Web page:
Running BSD

So, now I had the very first incarnation of Tetris running on my simulated PDP-11. However, it seemed like a bit of a waste: Tetris only required a few tens of K of RAM, while my ESP32 had both its internal RAM as well as 4MiB of PSRAM at its disposal. Why not up the ante a bit and try to run another bit of pioneering software, one that perhaps fit the capabilities of the ESP32 board a bit better?

Another one in a long line of 'first's to run on the PDP11 comes from the Unix world. While Unix itself was not born on the PDP11 (technically, it was born on a borrowed PDP7, even if it got ported to the PDP11 a short while later), the BSD distribution of Unix does originate on the PDP11. You may recognize this as BSD Unix still is around today, in the form of FreeBSD, NetBSD and OpenBSD. It also stands at the roots of more consumer-facing bits of software like Apples iOS and the operating system running on the Playstation line of game consoles.

The other thing that makes BSD attractive is that the most recent version of it (2.11BSD) contains a full TCP/IP networking stack. This stack also is a bit infamous: the earlier versions of Microsoft Windows used to run (bits and pieces of) this stack as well. As IPv4 and and TCP did not change by much since then, this stack should still be operable: I should be able to make this interface with the ESP32s WiFi interface, making this into a truly networked example of BSD running on a PDP11.

Getting BSD to work actually wasn't that hard. Configure a machine that is fast enough, give it an 1.5GiB hard disk (which physically resides on a micro-SD-card slotted into the ESP-Wrover-Kits socket) and enough memory and the physical base on which BSD can run is ready. I did the installation of the OS on the hard disk on my laptop, as the tape drive required to load the installation media for BSD was ripped out of the ESP32 version of SIMH. I then moved the HD image over to my micro-SD-card. I could reuse the 15ИЭ terminal code as it has no issues displaying plain english ASCII either, and the end result was that I could see BSD stating up on my devboard.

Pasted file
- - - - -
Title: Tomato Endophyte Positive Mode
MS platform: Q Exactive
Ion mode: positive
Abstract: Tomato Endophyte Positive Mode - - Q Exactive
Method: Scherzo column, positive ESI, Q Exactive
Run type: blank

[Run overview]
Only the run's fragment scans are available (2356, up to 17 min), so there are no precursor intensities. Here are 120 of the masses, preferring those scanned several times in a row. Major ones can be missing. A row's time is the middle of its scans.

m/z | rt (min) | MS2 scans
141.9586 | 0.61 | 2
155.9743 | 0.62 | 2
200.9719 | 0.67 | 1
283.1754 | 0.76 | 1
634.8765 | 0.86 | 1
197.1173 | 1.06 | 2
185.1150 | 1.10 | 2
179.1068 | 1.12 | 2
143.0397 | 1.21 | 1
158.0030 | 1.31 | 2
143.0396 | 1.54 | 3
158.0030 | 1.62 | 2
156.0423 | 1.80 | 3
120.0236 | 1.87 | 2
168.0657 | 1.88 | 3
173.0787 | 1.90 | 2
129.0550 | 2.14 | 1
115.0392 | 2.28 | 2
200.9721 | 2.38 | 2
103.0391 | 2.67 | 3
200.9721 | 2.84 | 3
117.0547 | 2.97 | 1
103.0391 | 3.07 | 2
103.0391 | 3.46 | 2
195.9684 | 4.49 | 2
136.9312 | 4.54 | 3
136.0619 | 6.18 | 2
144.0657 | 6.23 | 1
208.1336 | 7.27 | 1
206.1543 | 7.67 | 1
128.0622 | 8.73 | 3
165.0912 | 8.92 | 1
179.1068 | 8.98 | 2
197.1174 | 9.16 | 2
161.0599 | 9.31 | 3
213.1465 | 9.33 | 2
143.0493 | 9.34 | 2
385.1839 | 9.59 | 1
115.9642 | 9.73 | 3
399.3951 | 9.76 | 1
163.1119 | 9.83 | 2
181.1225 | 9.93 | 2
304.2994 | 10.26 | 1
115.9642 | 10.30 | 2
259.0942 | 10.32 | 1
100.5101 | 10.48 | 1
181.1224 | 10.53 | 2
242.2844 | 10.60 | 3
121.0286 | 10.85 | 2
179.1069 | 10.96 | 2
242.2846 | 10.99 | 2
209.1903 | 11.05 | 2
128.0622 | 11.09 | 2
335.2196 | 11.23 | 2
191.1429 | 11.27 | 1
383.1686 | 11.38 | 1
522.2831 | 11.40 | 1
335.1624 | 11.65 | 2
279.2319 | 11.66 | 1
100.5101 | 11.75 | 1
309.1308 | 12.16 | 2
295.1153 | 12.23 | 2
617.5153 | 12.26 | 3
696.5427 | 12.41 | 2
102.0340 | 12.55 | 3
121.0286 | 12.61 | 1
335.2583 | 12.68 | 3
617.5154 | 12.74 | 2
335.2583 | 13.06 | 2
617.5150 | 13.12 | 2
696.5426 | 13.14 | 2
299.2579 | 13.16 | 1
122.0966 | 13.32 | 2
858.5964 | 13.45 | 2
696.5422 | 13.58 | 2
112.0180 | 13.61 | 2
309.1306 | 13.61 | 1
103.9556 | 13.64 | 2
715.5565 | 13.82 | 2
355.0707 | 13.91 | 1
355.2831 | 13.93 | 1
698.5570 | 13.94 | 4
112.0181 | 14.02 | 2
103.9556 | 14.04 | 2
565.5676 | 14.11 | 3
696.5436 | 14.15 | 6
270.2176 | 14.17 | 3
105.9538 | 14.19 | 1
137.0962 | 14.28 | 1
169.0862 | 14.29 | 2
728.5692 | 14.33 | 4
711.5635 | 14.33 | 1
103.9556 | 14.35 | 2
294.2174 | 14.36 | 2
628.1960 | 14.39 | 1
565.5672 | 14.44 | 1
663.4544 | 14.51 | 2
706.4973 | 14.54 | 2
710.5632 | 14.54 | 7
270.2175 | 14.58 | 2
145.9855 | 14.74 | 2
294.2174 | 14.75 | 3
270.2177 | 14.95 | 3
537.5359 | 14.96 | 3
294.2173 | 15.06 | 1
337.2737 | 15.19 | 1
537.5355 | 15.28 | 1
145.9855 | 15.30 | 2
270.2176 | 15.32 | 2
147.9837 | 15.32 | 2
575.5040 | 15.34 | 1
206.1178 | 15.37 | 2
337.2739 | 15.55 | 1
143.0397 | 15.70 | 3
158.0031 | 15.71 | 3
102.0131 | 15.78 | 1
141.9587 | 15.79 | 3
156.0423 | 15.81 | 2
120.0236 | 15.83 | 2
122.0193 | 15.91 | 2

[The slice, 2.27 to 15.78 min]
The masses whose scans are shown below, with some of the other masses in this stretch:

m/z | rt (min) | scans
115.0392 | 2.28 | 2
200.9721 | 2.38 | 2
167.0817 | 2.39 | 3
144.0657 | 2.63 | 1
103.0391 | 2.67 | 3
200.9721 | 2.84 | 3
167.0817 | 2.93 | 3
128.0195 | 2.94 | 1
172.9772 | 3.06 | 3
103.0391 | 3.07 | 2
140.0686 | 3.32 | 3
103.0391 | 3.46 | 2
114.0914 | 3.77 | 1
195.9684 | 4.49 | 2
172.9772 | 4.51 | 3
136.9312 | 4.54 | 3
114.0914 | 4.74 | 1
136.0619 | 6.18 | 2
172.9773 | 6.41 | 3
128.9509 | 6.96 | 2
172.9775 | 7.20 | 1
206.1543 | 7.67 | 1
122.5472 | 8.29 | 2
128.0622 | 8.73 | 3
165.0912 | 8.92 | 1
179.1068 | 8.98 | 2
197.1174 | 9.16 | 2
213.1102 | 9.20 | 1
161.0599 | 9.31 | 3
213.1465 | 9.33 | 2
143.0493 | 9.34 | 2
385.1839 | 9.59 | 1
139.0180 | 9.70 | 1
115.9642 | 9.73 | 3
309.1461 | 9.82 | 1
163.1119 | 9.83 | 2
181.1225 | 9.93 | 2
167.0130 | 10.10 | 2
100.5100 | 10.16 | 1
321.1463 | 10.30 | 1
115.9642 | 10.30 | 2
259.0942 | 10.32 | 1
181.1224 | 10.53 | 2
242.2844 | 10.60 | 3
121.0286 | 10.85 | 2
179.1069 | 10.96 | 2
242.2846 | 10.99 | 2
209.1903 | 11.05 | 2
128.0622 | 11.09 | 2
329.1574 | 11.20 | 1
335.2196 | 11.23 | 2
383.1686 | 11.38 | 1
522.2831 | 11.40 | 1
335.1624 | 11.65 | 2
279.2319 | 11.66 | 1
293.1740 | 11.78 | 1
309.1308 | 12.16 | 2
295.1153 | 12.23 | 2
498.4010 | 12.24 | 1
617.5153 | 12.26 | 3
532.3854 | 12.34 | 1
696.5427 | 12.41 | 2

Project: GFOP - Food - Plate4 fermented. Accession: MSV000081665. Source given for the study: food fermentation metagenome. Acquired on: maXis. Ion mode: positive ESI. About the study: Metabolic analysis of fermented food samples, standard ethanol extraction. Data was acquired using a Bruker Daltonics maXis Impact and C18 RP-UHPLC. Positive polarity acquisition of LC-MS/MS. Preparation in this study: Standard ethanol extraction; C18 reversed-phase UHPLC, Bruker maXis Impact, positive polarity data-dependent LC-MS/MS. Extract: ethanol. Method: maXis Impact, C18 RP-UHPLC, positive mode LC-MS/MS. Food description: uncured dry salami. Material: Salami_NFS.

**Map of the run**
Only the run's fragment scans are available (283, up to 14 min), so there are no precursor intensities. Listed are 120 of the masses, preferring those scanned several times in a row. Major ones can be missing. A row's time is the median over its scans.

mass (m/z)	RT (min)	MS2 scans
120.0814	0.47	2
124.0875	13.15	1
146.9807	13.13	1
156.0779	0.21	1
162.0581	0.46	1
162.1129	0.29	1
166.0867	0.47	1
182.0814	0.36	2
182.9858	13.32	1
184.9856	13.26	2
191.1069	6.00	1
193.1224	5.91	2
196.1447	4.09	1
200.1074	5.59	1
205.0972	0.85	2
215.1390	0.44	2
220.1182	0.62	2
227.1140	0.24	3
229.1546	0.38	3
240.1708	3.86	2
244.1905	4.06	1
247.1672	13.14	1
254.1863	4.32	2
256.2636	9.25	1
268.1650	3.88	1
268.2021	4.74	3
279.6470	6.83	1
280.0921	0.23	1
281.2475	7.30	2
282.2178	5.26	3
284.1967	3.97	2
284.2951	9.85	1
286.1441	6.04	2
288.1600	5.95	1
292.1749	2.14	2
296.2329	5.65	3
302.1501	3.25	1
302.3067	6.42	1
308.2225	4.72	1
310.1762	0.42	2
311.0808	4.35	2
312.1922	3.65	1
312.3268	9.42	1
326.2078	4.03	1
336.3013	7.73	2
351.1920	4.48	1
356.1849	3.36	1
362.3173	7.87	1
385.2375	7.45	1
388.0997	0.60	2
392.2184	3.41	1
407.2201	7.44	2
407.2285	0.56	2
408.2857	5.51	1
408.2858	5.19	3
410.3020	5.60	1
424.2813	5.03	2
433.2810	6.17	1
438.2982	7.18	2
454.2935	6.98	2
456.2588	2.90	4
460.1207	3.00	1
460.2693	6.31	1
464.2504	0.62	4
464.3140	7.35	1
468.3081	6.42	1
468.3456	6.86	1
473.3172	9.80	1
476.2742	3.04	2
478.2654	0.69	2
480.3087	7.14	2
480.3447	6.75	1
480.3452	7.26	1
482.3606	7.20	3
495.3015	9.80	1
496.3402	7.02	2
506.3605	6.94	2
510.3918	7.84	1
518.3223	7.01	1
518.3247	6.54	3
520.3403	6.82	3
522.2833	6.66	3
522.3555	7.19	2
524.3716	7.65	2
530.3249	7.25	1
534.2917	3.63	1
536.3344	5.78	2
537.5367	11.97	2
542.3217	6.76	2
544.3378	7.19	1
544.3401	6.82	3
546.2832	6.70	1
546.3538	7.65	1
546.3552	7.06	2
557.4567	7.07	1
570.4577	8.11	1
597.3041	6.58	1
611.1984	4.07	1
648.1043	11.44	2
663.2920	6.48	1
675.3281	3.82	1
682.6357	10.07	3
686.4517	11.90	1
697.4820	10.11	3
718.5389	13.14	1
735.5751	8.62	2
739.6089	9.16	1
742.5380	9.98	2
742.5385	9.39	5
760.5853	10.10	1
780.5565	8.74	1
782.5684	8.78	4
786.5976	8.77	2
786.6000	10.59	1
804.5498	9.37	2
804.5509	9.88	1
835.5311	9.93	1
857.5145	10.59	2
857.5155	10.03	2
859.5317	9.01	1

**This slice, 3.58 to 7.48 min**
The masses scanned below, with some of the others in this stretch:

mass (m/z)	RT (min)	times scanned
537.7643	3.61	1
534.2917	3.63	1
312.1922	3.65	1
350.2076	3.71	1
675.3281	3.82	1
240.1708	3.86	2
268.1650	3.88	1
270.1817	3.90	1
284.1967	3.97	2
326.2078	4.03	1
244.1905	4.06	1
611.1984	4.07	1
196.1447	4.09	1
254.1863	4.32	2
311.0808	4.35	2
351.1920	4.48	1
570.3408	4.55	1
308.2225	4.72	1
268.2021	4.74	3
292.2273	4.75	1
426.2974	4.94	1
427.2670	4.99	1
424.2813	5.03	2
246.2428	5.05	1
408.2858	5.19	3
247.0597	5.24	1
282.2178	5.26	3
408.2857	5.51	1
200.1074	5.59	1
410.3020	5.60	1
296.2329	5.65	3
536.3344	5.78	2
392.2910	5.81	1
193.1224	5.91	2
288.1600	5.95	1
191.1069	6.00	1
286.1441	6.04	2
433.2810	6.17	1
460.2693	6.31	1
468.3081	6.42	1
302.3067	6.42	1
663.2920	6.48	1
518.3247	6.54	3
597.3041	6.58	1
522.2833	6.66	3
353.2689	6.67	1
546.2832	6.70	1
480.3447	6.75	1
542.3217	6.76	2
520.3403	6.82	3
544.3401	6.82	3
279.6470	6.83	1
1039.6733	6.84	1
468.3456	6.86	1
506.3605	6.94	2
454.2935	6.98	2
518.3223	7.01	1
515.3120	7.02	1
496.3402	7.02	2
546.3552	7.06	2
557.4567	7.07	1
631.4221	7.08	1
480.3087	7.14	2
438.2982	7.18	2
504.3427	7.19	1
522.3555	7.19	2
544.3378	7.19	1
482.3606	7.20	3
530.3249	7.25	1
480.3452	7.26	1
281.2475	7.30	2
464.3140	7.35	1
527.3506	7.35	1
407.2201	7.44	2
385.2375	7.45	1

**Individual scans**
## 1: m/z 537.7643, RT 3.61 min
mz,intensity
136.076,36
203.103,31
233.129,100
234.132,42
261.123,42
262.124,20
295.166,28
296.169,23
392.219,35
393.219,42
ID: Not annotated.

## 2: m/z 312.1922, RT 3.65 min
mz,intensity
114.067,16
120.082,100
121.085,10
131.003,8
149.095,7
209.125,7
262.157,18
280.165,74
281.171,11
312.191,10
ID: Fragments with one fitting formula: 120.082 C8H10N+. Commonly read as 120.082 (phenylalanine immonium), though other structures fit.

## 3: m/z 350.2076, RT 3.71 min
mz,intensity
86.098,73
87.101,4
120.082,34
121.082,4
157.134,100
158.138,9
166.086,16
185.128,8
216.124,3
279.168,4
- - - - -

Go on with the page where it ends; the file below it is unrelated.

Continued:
However, that only gave me a non-networked version of BSD, as I previously ripped out all of the network interfacing code out of SIMH. (Even if I left it in, ESP-IDF supports none of the interfacing methods it offered, so it would be useless to me anyway.) Luckily, ESP-IDF has a nice and flexible abstraction layer called ESP-NETIF that ties together network interfaces and higher-level things like TCP/IP stacks. I could easily implement a shim there that would take the Ethernet packets coming from the WiFi subsystem and redirect it to SIMH and vice versa. SIMH already contained code to simulate an Ethernet card supported by 2.11BSD, so that should work out nicely.

However, even if the PDP11 is now be able to chuck Ethernet packets directly into the WiFi drivers to send them into the... well... ether, I still didn't have a good solution for network connectivity. First of all, the PDP11 has no notion of WiFi related things like SSIDs and as such. Secondly, DHCP is not a thing in 2.11BSD, and neither is its predecessor BOOTP. I actually thought about porting or implementing a DHCP client, but there's one oddity in the DHCP specs that requires direct access to the network packets, bypassing the TCP/IP layer. The 2.11BSD kernel does not have support for that at all, as far as I can tell. While I'm all for yak shaving, implementing a new kernel interface in a decades-old kernel is a bit too much.